[0050] The shaft S0 is 1170 mm-long, the same as the shafts S1 and S2.

[0051] Referring to FIG. 10, an outer diameter r1 of a tip end point E is 8.5 mm φ, an outer diameter r2 of a grip end point G is 15.0 mm φ, an outer diameter r3 of an intermediate point F which is located 900 mm-remote from the tip end point E is 14.35 mm φ and a tube wall is 0.8 mm in thickness.

[0052] FIG. 14 is a graph showing tip end velocity dependences of rotational torques (namely air resistances). In the graph, the tip end velocity dependence of the air resistances are compared among the shafts S1, S2 and S0 of Embodiments 1, 2 and Comparative Example.

[0053] The rotational torques (namely air resistances) of the shafts S0, S1 and S2 are respectively measured by a rotational torque testing machine which is shown in FIGS. 15A and 15B. Namely, the shafts S0, S1 and S2 are loaded individually on a rotation arm 13 which is perpendicularly installed with respect to a rotating axle 12 to be rotated being driven by a motor 11. Rotational torques (kg·m) are measured by a torque meter 4 at adequate rotating speeds of the shaft. A measurement range of the air resistance is restricted to a region located between two points which are 691 and 1591 mm-remote from a rotational center, respectivly, namely within 900 mm in length from the tip end point E to the intermediate point F, because an air resistance value measured without loading the shaft is subtracted from the value measured during loading the shaft as illustrated in FIGS. 15A and 15B. Rotating directions of the shafts S0, S1 and S2 are indicated by arrows which are shown in FIGS. 11-13. Herein Reynolds' numbers during measurement are about an order of 1E4.

[0054] As can be clarified from FIG. 14, the rotational torque (air resistance) of the shaft S1 according to Embodiment 1 is reduced by about 20% than that of the conventional shaft S0 at 40 meters per second (referred to as “m/sec”) in tip end velocity. Simultaneously, that of the shaft S2 according to Embodiment 2 is reduced also by about 20% under the same conditions.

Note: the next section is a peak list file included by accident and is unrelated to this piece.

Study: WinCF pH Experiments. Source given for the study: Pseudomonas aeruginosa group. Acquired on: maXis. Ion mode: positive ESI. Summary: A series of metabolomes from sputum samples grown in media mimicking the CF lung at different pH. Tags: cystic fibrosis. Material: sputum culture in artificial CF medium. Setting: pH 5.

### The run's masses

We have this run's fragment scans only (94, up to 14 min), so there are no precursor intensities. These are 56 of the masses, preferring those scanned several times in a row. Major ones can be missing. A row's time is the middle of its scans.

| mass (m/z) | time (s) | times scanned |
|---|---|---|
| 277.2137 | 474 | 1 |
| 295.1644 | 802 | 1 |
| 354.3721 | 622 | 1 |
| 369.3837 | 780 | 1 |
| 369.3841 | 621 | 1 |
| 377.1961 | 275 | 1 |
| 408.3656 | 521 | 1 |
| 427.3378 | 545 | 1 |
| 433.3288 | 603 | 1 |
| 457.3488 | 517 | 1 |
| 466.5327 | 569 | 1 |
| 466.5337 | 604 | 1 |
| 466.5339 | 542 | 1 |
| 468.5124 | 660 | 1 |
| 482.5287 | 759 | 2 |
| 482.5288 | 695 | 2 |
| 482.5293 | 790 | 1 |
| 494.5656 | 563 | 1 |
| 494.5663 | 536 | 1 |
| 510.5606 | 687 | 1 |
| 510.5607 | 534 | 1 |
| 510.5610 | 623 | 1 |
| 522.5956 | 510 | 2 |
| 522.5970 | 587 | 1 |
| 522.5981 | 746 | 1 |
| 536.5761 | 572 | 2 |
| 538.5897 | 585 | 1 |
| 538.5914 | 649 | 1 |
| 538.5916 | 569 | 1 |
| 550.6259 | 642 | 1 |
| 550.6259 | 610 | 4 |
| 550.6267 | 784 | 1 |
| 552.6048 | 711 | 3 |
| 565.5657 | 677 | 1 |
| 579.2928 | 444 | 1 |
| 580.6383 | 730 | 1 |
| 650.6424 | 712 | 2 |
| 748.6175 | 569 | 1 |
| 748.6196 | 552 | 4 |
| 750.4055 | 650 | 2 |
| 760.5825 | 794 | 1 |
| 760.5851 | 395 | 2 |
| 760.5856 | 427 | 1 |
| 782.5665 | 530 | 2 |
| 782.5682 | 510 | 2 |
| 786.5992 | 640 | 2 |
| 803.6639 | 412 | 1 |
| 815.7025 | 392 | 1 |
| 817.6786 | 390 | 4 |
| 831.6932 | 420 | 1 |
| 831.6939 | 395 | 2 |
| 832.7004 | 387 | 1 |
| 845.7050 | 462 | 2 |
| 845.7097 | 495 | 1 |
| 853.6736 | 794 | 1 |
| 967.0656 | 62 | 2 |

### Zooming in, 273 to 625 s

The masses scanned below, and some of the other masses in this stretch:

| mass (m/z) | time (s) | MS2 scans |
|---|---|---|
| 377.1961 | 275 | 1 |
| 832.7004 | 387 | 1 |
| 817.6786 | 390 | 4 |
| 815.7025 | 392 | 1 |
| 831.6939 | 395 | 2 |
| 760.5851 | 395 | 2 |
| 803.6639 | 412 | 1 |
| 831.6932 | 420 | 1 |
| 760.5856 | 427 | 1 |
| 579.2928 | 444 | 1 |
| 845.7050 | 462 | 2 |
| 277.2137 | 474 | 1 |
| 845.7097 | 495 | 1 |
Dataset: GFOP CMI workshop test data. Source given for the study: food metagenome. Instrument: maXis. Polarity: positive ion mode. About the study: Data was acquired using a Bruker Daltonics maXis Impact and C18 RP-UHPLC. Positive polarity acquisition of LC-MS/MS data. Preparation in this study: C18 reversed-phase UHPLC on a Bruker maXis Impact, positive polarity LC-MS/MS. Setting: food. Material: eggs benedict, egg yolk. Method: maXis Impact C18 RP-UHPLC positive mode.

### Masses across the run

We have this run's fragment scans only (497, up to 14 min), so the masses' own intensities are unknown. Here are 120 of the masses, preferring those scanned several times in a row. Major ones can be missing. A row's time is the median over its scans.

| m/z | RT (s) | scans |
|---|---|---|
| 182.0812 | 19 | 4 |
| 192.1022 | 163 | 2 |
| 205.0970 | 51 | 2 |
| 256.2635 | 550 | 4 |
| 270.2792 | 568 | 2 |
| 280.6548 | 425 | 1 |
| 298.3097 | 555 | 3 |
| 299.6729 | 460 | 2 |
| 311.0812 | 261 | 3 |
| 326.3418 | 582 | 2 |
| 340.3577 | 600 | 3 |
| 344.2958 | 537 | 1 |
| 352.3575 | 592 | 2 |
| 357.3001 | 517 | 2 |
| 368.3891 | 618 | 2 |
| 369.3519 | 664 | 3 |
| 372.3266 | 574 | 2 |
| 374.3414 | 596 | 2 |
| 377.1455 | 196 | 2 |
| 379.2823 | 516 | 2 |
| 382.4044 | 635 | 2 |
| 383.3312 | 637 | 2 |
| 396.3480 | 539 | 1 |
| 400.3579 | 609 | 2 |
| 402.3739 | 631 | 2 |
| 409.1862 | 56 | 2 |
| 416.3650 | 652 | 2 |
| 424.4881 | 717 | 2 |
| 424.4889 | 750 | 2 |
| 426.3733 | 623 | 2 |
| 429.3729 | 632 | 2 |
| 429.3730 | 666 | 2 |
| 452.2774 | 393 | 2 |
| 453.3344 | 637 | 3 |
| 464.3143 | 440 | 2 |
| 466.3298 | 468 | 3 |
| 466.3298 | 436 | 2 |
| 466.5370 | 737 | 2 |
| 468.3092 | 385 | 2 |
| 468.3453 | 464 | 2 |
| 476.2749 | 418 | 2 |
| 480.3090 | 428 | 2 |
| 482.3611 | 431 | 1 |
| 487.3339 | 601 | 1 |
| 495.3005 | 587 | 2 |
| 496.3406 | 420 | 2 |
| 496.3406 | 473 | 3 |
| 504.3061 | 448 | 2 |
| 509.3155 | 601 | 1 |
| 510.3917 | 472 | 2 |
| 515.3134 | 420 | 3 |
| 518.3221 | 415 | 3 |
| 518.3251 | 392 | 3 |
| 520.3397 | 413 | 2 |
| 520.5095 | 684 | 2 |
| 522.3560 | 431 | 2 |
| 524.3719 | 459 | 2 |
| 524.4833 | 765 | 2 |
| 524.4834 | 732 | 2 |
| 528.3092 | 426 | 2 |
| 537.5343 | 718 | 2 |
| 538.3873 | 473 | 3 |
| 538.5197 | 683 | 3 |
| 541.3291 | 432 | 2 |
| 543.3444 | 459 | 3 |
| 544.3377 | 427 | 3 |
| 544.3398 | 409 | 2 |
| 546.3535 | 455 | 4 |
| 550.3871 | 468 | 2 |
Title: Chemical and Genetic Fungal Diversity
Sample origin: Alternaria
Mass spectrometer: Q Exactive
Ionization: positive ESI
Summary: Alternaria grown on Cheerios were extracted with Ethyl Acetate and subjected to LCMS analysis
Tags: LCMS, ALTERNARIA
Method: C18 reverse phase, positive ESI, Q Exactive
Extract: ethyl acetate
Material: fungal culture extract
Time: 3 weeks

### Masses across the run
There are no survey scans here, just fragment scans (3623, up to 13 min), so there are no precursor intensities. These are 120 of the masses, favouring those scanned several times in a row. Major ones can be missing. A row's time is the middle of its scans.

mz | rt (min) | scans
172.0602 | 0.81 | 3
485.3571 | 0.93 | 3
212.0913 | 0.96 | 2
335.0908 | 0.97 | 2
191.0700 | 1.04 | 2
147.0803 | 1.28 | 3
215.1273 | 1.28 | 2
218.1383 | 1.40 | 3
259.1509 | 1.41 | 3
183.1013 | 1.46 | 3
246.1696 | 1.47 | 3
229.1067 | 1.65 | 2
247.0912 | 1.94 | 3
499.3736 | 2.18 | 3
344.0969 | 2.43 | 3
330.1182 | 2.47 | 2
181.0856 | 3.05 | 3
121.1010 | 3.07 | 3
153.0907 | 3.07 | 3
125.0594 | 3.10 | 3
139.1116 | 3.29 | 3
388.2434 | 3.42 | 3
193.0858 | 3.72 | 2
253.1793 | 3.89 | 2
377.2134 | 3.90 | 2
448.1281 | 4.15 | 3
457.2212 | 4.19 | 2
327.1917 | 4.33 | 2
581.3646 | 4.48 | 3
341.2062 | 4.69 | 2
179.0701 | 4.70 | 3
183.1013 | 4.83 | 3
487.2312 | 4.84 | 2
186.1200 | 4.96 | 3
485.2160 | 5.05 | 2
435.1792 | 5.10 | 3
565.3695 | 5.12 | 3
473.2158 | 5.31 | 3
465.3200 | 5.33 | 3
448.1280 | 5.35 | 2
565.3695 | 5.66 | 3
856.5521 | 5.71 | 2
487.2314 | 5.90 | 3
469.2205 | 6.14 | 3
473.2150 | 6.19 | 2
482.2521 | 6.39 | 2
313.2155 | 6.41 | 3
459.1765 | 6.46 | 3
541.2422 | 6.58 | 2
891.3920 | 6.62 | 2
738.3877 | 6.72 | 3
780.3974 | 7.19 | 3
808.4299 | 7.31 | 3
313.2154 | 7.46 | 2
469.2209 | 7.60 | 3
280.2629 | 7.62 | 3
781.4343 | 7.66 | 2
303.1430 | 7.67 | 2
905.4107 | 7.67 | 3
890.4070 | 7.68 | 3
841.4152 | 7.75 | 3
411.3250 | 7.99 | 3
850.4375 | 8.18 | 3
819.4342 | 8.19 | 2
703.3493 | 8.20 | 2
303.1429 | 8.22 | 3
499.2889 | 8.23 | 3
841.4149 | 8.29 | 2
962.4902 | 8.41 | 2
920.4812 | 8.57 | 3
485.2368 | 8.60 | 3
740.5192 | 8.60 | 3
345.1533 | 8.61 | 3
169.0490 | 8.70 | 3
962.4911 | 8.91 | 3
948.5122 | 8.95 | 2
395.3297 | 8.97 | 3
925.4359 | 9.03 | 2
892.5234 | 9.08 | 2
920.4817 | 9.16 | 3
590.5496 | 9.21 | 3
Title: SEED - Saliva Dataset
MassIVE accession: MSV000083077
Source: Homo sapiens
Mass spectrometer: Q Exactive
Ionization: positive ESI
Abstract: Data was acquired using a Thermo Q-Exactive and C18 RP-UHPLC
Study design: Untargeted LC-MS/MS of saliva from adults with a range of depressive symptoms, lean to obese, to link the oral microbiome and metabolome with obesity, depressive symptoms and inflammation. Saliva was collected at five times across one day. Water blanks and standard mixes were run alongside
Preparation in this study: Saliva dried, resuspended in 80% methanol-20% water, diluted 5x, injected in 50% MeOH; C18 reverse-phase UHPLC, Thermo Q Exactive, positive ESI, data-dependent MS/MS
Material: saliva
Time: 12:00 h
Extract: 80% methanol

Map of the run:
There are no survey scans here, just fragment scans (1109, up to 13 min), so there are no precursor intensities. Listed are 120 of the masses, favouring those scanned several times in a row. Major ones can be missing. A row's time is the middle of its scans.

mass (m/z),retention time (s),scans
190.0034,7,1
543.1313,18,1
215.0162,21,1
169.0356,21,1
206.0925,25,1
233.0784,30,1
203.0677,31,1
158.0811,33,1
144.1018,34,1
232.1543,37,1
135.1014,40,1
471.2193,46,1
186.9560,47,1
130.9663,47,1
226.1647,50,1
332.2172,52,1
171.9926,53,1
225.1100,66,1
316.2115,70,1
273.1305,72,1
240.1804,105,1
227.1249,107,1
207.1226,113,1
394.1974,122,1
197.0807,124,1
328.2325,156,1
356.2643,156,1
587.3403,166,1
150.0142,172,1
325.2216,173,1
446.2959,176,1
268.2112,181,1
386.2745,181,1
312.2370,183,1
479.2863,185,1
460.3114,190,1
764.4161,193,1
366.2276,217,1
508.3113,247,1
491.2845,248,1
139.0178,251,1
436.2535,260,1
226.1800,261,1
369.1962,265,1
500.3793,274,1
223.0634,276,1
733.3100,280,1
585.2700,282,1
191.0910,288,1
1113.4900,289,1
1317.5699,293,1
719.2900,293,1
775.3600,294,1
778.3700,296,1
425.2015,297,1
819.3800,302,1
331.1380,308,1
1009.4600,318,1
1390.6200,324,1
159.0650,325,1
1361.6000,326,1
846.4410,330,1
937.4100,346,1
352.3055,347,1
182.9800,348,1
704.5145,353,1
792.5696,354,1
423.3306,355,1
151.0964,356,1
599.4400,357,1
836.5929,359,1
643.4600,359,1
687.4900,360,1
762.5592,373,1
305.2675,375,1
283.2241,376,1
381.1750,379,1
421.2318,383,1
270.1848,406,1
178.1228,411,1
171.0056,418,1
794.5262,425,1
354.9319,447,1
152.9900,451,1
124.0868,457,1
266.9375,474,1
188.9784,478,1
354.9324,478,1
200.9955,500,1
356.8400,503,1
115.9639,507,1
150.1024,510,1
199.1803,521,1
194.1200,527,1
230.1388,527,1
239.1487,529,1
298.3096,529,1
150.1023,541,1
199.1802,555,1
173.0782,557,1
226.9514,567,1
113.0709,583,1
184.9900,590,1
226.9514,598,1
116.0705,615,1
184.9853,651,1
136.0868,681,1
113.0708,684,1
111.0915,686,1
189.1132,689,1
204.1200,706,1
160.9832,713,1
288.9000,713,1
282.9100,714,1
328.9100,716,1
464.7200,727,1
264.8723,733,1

[0055] As the shafts S1 and S2 according to Embodiments 1 and 2 are reduced in air resistance as mentioned above, golf clubs equipped with those shafts can be swung faster than the conventional golf clubs if the conditions except for the shafts are unified to be the same. Being capable of swinging faster accelerates head speeds of the golf club, which lengthens flying distances of golf balls compared with the golf club equipped with the conventional type golf shaft.

[0056] Though they are unshown in drawings, working effects are the same as those of Embodiments 1 and 2 when 1.2 mm-wide and 0.5 mm-deep convex stripes which extend either spirally or snakily in the longitudinal direction of the shaft on a whole surface of the shaft are, for instance, provided instead of the grooves M2 and MS according to Embodiments 1 and 2.

[0057] As the grooves for generating the slip flow of the fluid are provided on the surface of the cylindrical body according to the present invention as mentioned above, the grooves can effectively reduce the fluid resistivity which is induced on the cylindrical body, namely the fluid friction resistance and the pressure resistance. Accordingly, the fluid friction resistance and the pressure resistance which are induced on the cylindrical bodies such as on the shaft of the golf club, on the suspension rope of the bridge, on a guy for lifting a sail of a yacht, on an electric cable, on an electric wire, on a supporting pole for a pantograph collector etc. can be reduced according to the present invention.